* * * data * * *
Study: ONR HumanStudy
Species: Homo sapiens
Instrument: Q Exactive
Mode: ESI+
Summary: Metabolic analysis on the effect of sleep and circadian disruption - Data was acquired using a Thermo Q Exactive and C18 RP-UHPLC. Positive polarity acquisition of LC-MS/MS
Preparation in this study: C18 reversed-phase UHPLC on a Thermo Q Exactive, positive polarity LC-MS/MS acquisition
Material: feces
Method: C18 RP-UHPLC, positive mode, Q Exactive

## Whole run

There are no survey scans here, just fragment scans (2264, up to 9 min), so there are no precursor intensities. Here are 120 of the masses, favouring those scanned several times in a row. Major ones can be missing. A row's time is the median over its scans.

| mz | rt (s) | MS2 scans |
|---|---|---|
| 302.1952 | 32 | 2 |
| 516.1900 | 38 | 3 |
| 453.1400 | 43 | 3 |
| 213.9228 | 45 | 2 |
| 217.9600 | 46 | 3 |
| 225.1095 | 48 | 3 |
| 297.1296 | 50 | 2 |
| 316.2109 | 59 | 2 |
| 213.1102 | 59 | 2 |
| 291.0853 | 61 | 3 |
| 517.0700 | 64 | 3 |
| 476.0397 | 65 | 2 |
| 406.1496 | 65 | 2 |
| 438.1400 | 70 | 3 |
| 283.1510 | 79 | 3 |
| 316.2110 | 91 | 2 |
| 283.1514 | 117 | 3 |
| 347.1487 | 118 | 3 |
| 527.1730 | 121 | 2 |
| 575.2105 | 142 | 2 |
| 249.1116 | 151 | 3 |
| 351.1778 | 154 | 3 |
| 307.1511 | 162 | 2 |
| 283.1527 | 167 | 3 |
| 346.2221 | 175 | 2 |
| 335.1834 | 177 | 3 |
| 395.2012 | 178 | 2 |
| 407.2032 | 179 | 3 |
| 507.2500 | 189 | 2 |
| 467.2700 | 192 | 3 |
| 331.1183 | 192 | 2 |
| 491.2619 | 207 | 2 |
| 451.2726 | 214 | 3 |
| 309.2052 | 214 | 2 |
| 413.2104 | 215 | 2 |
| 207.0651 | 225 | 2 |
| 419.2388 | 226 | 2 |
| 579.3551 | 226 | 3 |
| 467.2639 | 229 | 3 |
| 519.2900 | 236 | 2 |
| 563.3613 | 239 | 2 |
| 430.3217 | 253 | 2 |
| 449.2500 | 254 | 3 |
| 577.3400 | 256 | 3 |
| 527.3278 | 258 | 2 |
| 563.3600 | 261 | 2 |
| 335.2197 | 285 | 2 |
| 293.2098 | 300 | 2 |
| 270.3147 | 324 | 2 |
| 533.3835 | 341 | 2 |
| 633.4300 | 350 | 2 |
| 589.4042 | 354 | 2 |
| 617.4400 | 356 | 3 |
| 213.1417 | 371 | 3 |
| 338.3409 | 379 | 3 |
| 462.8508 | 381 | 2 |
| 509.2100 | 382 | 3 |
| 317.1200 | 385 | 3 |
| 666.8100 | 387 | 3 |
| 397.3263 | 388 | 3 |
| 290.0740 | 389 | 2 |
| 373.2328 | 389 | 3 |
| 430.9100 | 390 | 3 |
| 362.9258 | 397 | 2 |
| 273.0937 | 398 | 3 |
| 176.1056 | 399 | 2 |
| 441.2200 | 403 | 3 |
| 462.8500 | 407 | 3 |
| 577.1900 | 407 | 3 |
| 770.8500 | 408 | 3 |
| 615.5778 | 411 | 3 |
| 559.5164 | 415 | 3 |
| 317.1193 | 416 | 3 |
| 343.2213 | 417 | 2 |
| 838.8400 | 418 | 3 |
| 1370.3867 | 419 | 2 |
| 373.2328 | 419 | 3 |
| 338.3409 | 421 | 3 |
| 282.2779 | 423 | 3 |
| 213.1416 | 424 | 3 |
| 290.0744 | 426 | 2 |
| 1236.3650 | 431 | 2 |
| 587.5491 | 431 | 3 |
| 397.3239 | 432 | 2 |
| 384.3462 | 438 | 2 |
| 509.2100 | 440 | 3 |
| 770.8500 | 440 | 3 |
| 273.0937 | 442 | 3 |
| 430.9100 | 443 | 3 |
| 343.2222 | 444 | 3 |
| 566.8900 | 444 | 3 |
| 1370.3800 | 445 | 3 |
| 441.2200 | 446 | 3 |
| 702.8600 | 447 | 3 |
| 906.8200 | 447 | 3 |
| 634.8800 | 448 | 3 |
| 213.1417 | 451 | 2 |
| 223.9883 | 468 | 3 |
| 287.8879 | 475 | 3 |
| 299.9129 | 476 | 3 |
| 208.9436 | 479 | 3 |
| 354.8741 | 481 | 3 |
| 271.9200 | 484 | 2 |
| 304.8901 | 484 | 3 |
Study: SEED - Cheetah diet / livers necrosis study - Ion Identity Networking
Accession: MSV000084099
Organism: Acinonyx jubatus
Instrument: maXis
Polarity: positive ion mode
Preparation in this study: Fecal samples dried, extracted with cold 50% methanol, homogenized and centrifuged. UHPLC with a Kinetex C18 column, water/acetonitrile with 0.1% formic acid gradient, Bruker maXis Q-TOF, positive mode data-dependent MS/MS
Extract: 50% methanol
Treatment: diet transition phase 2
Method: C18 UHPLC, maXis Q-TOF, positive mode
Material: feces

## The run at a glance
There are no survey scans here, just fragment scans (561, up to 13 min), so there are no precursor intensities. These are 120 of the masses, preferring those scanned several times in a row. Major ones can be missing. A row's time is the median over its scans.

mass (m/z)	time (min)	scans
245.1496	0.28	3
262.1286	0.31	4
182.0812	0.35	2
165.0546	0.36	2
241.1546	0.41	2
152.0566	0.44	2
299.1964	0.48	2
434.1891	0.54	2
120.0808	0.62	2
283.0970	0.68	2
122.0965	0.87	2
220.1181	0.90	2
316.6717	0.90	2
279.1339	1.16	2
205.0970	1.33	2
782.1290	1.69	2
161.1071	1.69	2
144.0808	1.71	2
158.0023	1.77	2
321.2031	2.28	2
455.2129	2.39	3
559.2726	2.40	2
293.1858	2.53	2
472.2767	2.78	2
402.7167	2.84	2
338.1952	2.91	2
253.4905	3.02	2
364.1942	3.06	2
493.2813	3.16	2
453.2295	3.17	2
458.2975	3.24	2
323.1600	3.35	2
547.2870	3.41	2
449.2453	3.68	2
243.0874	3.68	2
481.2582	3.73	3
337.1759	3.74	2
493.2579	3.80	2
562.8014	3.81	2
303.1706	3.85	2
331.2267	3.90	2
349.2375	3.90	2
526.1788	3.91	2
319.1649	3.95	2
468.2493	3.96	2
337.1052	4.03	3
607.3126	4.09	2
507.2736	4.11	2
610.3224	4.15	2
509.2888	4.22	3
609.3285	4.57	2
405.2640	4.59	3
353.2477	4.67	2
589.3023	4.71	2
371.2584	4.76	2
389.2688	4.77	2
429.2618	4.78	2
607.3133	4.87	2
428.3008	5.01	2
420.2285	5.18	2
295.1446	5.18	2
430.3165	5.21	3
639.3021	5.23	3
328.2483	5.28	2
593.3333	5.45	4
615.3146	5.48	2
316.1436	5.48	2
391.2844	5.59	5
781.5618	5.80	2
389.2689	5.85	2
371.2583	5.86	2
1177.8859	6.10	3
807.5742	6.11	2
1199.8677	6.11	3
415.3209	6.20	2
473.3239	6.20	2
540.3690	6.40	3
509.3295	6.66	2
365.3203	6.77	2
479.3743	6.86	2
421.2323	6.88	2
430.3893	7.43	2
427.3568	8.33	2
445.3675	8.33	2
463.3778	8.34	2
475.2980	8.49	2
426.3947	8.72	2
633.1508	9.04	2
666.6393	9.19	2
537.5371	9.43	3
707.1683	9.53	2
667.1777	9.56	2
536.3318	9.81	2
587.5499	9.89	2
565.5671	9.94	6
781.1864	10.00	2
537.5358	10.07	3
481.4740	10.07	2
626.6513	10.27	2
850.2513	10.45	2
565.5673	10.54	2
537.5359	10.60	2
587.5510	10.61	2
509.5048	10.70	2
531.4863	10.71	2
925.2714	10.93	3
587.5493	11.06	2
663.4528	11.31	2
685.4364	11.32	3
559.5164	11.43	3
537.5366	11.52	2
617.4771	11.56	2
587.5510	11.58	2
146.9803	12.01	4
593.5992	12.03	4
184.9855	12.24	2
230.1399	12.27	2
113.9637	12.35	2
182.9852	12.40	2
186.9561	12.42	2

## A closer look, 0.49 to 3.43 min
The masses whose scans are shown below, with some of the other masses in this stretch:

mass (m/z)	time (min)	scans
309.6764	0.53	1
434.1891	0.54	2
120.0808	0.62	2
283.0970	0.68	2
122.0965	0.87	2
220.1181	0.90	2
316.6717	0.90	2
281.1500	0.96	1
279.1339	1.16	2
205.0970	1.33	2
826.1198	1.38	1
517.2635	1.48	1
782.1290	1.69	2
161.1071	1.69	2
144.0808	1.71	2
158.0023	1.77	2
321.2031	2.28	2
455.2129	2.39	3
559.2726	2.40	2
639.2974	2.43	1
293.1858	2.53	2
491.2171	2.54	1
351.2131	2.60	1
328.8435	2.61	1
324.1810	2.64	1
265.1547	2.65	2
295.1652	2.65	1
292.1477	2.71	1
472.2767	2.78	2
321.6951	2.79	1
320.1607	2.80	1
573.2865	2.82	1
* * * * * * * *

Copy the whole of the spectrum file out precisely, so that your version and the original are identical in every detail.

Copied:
Study: ONR HumanStudy
Species: Homo sapiens
Instrument: Q Exactive
Mode: ESI+
Summary: Metabolic analysis on the effect of sleep and circadian disruption - Data was acquired using a Thermo Q Exactive and C18 RP-UHPLC. Positive polarity acquisition of LC-MS/MS
Preparation in this study: C18 reversed-phase UHPLC on a Thermo Q Exactive, positive polarity LC-MS/MS acquisition
Material: feces
Method: C18 RP-UHPLC, positive mode, Q Exactive

## Whole run

There are no survey scans here, just fragment scans (2264, up to 9 min), so there are no precursor intensities. Here are 120 of the masses, favouring those scanned several times in a row. Major ones can be missing. A row's time is the median over its scans.

| mz | rt (s) | MS2 scans |
|---|---|---|
| 302.1952 | 32 | 2 |
| 516.1900 | 38 | 3 |
| 453.1400 | 43 | 3 |
| 213.9228 | 45 | 2 |
| 217.9600 | 46 | 3 |
| 225.1095 | 48 | 3 |
| 297.1296 | 50 | 2 |
| 316.2109 | 59 | 2 |
| 213.1102 | 59 | 2 |
| 291.0853 | 61 | 3 |
| 517.0700 | 64 | 3 |
| 476.0397 | 65 | 2 |
| 406.1496 | 65 | 2 |
| 438.1400 | 70 | 3 |
| 283.1510 | 79 | 3 |
| 316.2110 | 91 | 2 |
| 283.1514 | 117 | 3 |
| 347.1487 | 118 | 3 |
| 527.1730 | 121 | 2 |
| 575.2105 | 142 | 2 |
| 249.1116 | 151 | 3 |
| 351.1778 | 154 | 3 |
| 307.1511 | 162 | 2 |
| 283.1527 | 167 | 3 |
| 346.2221 | 175 | 2 |
| 335.1834 | 177 | 3 |
| 395.2012 | 178 | 2 |
| 407.2032 | 179 | 3 |
| 507.2500 | 189 | 2 |
| 467.2700 | 192 | 3 |
| 331.1183 | 192 | 2 |
| 491.2619 | 207 | 2 |
| 451.2726 | 214 | 3 |
| 309.2052 | 214 | 2 |
| 413.2104 | 215 | 2 |
| 207.0651 | 225 | 2 |
| 419.2388 | 226 | 2 |
| 579.3551 | 226 | 3 |
| 467.2639 | 229 | 3 |
| 519.2900 | 236 | 2 |
| 563.3613 | 239 | 2 |
| 430.3217 | 253 | 2 |
| 449.2500 | 254 | 3 |
| 577.3400 | 256 | 3 |
| 527.3278 | 258 | 2 |
| 563.3600 | 261 | 2 |
| 335.2197 | 285 | 2 |
| 293.2098 | 300 | 2 |
| 270.3147 | 324 | 2 |
| 533.3835 | 341 | 2 |
| 633.4300 | 350 | 2 |
| 589.4042 | 354 | 2 |
| 617.4400 | 356 | 3 |
| 213.1417 | 371 | 3 |
| 338.3409 | 379 | 3 |
| 462.8508 | 381 | 2 |
| 509.2100 | 382 | 3 |
| 317.1200 | 385 | 3 |
| 666.8100 | 387 | 3 |
| 397.3263 | 388 | 3 |
| 290.0740 | 389 | 2 |
| 373.2328 | 389 | 3 |
| 430.9100 | 390 | 3 |
| 362.9258 | 397 | 2 |
| 273.0937 | 398 | 3 |
| 176.1056 | 399 | 2 |
| 441.2200 | 403 | 3 |
| 462.8500 | 407 | 3 |
| 577.1900 | 407 | 3 |
| 770.8500 | 408 | 3 |
| 615.5778 | 411 | 3 |
| 559.5164 | 415 | 3 |
| 317.1193 | 416 | 3 |
| 343.2213 | 417 | 2 |
| 838.8400 | 418 | 3 |
| 1370.3867 | 419 | 2 |
| 373.2328 | 419 | 3 |
| 338.3409 | 421 | 3 |
| 282.2779 | 423 | 3 |
| 213.1416 | 424 | 3 |
| 290.0744 | 426 | 2 |
| 1236.3650 | 431 | 2 |
| 587.5491 | 431 | 3 |
| 397.3239 | 432 | 2 |
| 384.3462 | 438 | 2 |
| 509.2100 | 440 | 3 |
| 770.8500 | 440 | 3 |
| 273.0937 | 442 | 3 |
| 430.9100 | 443 | 3 |
| 343.2222 | 444 | 3 |
| 566.8900 | 444 | 3 |
| 1370.3800 | 445 | 3 |
| 441.2200 | 446 | 3 |
| 702.8600 | 447 | 3 |
| 906.8200 | 447 | 3 |
| 634.8800 | 448 | 3 |
| 213.1417 | 451 | 2 |
| 223.9883 | 468 | 3 |
| 287.8879 | 475 | 3 |
| 299.9129 | 476 | 3 |
| 208.9436 | 479 | 3 |
| 354.8741 | 481 | 3 |
| 271.9200 | 484 | 2 |
| 304.8901 | 484 | 3 |
Study: SEED - Cheetah diet / livers necrosis study - Ion Identity Networking
Accession: MSV000084099
Organism: Acinonyx jubatus
Instrument: maXis
Polarity: positive ion mode
Preparation in this study: Fecal samples dried, extracted with cold 50% methanol, homogenized and centrifuged. UHPLC with a Kinetex C18 column, water/acetonitrile with 0.1% formic acid gradient, Bruker maXis Q-TOF, positive mode data-dependent MS/MS
Extract: 50% methanol
Treatment: diet transition phase 2
Method: C18 UHPLC, maXis Q-TOF, positive mode
Material: feces

## The run at a glance
There are no survey scans here, just fragment scans (561, up to 13 min), so there are no precursor intensities. These are 120 of the masses, preferring those scanned several times in a row. Major ones can be missing. A row's time is the median over its scans.

mass (m/z)	time (min)	scans
245.1496	0.28	3
262.1286	0.31	4
182.0812	0.35	2
165.0546	0.36	2
241.1546	0.41	2
152.0566	0.44	2
299.1964	0.48	2
434.1891	0.54	2
120.0808	0.62	2
283.0970	0.68	2
122.0965	0.87	2
220.1181	0.90	2
316.6717	0.90	2
279.1339	1.16	2
205.0970	1.33	2
782.1290	1.69	2
161.1071	1.69	2
144.0808	1.71	2
158.0023	1.77	2
321.2031	2.28	2
455.2129	2.39	3
559.2726	2.40	2
293.1858	2.53	2
472.2767	2.78	2
402.7167	2.84	2
338.1952	2.91	2
253.4905	3.02	2
364.1942	3.06	2
493.2813	3.16	2
453.2295	3.17	2
458.2975	3.24	2
323.1600	3.35	2
547.2870	3.41	2
449.2453	3.68	2
243.0874	3.68	2
481.2582	3.73	3
337.1759	3.74	2
493.2579	3.80	2
562.8014	3.81	2
303.1706	3.85	2
331.2267	3.90	2
349.2375	3.90	2
526.1788	3.91	2
319.1649	3.95	2
468.2493	3.96	2
337.1052	4.03	3
607.3126	4.09	2
507.2736	4.11	2
610.3224	4.15	2
509.2888	4.22	3
609.3285	4.57	2
405.2640	4.59	3
353.2477	4.67	2
589.3023	4.71	2
371.2584	4.76	2
389.2688	4.77	2
429.2618	4.78	2
607.3133	4.87	2
428.3008	5.01	2
420.2285	5.18	2
295.1446	5.18	2
430.3165	5.21	3
639.3021	5.23	3
328.2483	5.28	2
593.3333	5.45	4
615.3146	5.48	2
316.1436	5.48	2
391.2844	5.59	5
781.5618	5.80	2
389.2689	5.85	2
371.2583	5.86	2
1177.8859	6.10	3
807.5742	6.11	2
1199.8677	6.11	3
415.3209	6.20	2
473.3239	6.20	2
540.3690	6.40	3
509.3295	6.66	2
365.3203	6.77	2
479.3743	6.86	2
421.2323	6.88	2
430.3893	7.43	2
427.3568	8.33	2
445.3675	8.33	2
463.3778	8.34	2
475.2980	8.49	2
426.3947	8.72	2
633.1508	9.04	2
666.6393	9.19	2
537.5371	9.43	3
707.1683	9.53	2
667.1777	9.56	2
536.3318	9.81	2
587.5499	9.89	2
565.5671	9.94	6
781.1864	10.00	2
537.5358	10.07	3
481.4740	10.07	2
626.6513	10.27	2
850.2513	10.45	2
565.5673	10.54	2
537.5359	10.60	2
587.5510	10.61	2
509.5048	10.70	2
531.4863	10.71	2
925.2714	10.93	3
587.5493	11.06	2
663.4528	11.31	2
685.4364	11.32	3
559.5164	11.43	3
537.5366	11.52	2
617.4771	11.56	2
587.5510	11.58	2
146.9803	12.01	4
593.5992	12.03	4
184.9855	12.24	2
230.1399	12.27	2
113.9637	12.35	2
182.9852	12.40	2
186.9561	12.42	2

## A closer look, 0.49 to 3.43 min
The masses whose scans are shown below, with some of the other masses in this stretch:

mass (m/z)	time (min)	scans
309.6764	0.53	1
434.1891	0.54	2
120.0808	0.62	2
283.0970	0.68	2
122.0965	0.87	2
220.1181	0.90	2
316.6717	0.90	2
281.1500	0.96	1
279.1339	1.16	2
205.0970	1.33	2
826.1198	1.38	1
517.2635	1.48	1
782.1290	1.69	2
161.1071	1.69	2
144.0808	1.71	2
158.0023	1.77	2
321.2031	2.28	2
455.2129	2.39	3
559.2726	2.40	2
639.2974	2.43	1
293.1858	2.53	2
491.2171	2.54	1
351.2131	2.60	1
328.8435	2.61	1
324.1810	2.64	1
265.1547	2.65	2
295.1652	2.65	1
292.1477	2.71	1
472.2767	2.78	2
321.6951	2.79	1
320.1607	2.80	1
573.2865	2.82	1